|Outfielder / Pitcher|
|Born: February 18, 1875|
|Died: July 14, 1960 (aged 85)|
Los Angeles, California
|July 1, 1895, for the Chicago Colts|
|Last MLB appearance|
|October 8, 1898, for the Chicago Orphans|
|Earned run average||4.18|
|Career highlights and awards|
A skilled athlete who excelled in baseball, Thornton pitched Snohomish, Washington, to the state's amateur championship in 1893. In the spring of 1895, two Cornell College graduates who owned the Snohomish Tribune arranged a scholarship for Thornton to attend Cornell. He dominated the college competition and was invited to a tryout with the Chicago Colts (later the Chicago Cubs) National League baseball team. He made his major league debut on July 1, 1895, while still enrolled at Cornell.
He pitched a no-hitter on August 21, 1898 against the Brooklyn Bridegrooms, a 2-0 victory. In 1896, Thornton married a Cornell teacher, Sarah Andrews, director of the School of Oratory and Physical Culture. She was 26, he was 21. After a salary dispute ended his major league baseball career, the Thorntons returned to the Pacific Northwest, where Walter played semi-pro ball and worked in Everett, Washington. In 1901, Thornton compiled what is arguably the county's best baseball team. The Everett semi-pro team won its first 27 games and shut out professional teams from Spokane, Washington, Seattle, Washington and Tacoma, Washington.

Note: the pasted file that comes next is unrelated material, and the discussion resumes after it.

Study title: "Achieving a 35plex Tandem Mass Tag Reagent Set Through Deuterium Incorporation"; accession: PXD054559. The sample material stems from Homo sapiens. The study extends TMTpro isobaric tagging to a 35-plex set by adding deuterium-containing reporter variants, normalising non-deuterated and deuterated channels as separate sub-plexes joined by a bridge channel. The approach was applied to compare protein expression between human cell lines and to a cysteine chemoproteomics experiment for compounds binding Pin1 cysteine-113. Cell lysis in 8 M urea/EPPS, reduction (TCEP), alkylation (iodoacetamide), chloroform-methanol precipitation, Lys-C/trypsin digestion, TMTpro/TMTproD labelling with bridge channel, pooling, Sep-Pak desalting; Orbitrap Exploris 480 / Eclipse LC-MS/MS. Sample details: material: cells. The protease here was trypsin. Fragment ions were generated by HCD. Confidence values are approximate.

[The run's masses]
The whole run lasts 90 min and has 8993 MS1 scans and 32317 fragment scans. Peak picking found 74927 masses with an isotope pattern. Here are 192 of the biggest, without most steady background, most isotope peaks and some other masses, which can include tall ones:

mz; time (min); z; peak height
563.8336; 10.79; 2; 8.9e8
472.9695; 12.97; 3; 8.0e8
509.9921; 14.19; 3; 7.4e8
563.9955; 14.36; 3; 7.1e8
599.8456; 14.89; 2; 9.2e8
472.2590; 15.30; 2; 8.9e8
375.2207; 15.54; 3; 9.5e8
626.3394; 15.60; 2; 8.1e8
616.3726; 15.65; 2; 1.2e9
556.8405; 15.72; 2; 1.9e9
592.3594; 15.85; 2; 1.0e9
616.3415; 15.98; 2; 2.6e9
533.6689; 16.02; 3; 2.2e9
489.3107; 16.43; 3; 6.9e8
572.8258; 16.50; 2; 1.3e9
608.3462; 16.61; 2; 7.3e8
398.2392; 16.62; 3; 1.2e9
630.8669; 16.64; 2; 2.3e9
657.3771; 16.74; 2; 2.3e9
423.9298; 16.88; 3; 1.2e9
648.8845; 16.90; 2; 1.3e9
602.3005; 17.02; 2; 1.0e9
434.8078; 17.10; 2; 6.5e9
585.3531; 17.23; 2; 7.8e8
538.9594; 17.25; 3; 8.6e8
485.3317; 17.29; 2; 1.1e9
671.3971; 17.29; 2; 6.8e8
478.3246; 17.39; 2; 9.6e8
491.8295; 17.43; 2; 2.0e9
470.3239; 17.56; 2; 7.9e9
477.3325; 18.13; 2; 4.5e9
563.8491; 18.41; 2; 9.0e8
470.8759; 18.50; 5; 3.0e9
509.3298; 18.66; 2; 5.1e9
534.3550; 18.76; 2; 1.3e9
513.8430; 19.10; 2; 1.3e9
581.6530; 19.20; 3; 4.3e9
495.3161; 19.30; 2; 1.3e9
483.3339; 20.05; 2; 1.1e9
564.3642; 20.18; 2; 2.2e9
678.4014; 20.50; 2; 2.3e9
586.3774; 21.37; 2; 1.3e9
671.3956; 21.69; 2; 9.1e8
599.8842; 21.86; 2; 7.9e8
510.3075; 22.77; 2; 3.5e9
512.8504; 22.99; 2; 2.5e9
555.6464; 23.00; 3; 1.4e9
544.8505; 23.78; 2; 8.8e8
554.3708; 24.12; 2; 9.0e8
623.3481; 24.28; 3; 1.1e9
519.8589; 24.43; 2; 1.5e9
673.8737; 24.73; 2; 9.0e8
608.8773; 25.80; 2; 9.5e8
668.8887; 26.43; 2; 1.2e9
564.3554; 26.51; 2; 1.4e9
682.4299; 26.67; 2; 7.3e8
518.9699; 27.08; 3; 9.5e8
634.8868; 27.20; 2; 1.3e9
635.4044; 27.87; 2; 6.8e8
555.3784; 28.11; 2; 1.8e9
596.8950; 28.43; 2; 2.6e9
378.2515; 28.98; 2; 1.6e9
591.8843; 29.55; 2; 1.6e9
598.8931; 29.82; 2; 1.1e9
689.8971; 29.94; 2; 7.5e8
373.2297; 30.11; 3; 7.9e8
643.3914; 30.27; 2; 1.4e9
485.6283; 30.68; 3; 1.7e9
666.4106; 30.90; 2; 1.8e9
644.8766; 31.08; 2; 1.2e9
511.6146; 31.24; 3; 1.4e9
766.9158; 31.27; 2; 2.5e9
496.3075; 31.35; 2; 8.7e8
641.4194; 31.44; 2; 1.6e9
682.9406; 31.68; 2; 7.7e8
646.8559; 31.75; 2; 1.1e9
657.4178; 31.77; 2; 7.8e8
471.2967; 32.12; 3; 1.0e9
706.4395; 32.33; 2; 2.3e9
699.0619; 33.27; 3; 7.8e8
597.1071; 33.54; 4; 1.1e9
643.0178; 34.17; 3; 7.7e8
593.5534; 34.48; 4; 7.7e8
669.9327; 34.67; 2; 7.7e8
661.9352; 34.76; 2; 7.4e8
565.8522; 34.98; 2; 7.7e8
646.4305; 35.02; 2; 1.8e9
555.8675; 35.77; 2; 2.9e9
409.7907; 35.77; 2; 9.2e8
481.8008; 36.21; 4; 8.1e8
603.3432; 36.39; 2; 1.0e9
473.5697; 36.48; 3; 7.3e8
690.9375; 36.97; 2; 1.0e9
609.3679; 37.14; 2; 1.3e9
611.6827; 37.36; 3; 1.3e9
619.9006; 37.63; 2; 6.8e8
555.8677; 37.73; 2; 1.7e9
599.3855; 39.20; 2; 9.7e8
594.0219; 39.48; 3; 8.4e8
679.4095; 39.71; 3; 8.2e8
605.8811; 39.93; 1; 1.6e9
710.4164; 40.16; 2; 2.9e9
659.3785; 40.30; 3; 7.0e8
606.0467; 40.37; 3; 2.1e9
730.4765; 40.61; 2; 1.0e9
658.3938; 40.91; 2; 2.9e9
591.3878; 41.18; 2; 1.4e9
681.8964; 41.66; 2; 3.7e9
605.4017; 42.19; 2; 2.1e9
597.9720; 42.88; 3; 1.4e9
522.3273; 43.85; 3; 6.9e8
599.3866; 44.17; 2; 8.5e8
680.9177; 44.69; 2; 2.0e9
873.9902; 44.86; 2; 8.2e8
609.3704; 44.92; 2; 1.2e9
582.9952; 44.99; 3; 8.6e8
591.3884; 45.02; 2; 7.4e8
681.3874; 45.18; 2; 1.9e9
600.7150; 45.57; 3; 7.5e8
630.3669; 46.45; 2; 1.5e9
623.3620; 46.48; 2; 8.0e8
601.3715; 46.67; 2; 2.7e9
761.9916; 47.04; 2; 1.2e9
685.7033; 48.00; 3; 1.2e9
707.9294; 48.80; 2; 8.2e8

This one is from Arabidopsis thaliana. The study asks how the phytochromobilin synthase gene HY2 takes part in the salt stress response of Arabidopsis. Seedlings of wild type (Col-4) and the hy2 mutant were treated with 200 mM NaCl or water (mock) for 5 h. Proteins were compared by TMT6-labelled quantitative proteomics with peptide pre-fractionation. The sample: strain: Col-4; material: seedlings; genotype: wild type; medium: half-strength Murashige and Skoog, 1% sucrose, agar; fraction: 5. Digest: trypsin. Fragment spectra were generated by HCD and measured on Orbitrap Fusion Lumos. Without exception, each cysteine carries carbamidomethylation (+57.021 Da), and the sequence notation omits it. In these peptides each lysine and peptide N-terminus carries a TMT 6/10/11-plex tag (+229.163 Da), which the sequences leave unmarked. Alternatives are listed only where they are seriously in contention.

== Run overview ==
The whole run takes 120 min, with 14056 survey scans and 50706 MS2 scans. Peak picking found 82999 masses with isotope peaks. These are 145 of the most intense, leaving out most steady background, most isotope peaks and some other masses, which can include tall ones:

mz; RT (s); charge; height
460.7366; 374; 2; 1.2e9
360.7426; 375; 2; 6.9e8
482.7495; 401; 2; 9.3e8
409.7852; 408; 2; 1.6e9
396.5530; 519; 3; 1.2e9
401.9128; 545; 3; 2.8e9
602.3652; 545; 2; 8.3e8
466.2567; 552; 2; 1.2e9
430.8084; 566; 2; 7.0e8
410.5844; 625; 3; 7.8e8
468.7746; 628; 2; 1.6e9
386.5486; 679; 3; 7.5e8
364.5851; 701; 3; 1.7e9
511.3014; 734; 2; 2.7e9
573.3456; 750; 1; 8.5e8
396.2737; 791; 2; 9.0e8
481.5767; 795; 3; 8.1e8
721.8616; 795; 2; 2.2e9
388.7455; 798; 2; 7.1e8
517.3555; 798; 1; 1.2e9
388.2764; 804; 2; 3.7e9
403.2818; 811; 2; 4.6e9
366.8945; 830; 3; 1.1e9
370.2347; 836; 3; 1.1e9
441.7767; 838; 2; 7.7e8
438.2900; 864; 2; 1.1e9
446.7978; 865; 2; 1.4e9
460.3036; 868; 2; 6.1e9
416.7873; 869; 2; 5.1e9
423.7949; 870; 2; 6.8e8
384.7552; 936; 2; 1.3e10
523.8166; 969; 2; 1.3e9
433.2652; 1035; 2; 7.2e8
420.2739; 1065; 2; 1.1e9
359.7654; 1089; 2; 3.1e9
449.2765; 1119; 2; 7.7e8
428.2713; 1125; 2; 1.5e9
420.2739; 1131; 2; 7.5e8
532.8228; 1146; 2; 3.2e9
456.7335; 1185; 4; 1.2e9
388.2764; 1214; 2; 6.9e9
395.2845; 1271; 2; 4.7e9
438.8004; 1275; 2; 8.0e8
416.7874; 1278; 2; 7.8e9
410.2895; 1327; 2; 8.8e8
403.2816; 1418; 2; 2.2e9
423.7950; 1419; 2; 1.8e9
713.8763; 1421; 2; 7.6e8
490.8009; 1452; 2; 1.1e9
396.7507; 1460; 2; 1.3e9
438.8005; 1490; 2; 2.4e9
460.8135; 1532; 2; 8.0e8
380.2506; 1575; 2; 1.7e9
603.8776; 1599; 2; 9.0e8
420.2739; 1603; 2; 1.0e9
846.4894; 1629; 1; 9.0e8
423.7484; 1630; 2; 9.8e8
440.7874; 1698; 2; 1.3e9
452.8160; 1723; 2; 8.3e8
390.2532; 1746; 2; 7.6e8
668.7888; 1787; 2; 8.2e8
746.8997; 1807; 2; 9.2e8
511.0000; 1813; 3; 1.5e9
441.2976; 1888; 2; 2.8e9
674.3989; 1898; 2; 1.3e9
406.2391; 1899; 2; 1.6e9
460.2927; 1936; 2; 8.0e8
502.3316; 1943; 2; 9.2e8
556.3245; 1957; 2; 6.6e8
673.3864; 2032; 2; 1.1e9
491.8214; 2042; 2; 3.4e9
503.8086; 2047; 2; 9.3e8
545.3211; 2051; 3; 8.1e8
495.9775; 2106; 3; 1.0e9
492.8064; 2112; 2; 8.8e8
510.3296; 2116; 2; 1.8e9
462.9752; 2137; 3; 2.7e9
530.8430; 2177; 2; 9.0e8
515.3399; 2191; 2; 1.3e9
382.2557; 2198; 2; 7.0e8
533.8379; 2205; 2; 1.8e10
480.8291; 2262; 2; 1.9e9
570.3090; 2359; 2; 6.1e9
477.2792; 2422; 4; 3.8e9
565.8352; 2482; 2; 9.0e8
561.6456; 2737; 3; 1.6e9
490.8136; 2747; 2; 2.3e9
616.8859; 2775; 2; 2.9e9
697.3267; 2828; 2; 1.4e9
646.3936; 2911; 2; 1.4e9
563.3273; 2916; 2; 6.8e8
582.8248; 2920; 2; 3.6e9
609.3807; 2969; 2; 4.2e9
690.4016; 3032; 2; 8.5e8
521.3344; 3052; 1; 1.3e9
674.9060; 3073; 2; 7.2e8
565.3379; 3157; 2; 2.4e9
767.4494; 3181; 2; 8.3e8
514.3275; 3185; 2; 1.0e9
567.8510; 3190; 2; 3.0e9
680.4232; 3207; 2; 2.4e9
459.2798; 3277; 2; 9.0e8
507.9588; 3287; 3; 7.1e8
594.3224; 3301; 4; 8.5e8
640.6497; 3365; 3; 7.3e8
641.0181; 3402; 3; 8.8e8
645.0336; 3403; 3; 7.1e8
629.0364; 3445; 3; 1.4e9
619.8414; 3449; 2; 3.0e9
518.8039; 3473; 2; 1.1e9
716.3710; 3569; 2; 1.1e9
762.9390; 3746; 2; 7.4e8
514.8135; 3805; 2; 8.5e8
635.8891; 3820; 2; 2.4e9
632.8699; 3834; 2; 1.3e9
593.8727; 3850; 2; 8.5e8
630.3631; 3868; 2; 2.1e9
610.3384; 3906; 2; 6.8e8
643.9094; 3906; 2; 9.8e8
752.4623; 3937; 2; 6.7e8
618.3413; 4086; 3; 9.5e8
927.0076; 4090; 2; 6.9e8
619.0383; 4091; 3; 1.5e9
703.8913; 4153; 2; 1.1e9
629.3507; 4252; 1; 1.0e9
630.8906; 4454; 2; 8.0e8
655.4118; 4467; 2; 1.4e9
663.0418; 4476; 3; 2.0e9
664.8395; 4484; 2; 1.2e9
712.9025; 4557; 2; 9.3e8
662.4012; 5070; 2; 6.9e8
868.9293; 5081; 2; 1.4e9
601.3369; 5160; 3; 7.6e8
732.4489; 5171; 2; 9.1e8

In 1910, an evangelist named Billy Sunday, a former professional baseball player for the Chicago White Stockings and the Pittsburgh Alleghenys, brought a six-week religious campaign to Everett. Thornton became a lifelong follower of Sunday and his religious teachings. He later moved to Los Angeles in the 1920s, after Sarah's death, to become a street preacher and help the poor. In July 1960, Thornton died in a Los Angeles hotel, and was cremated.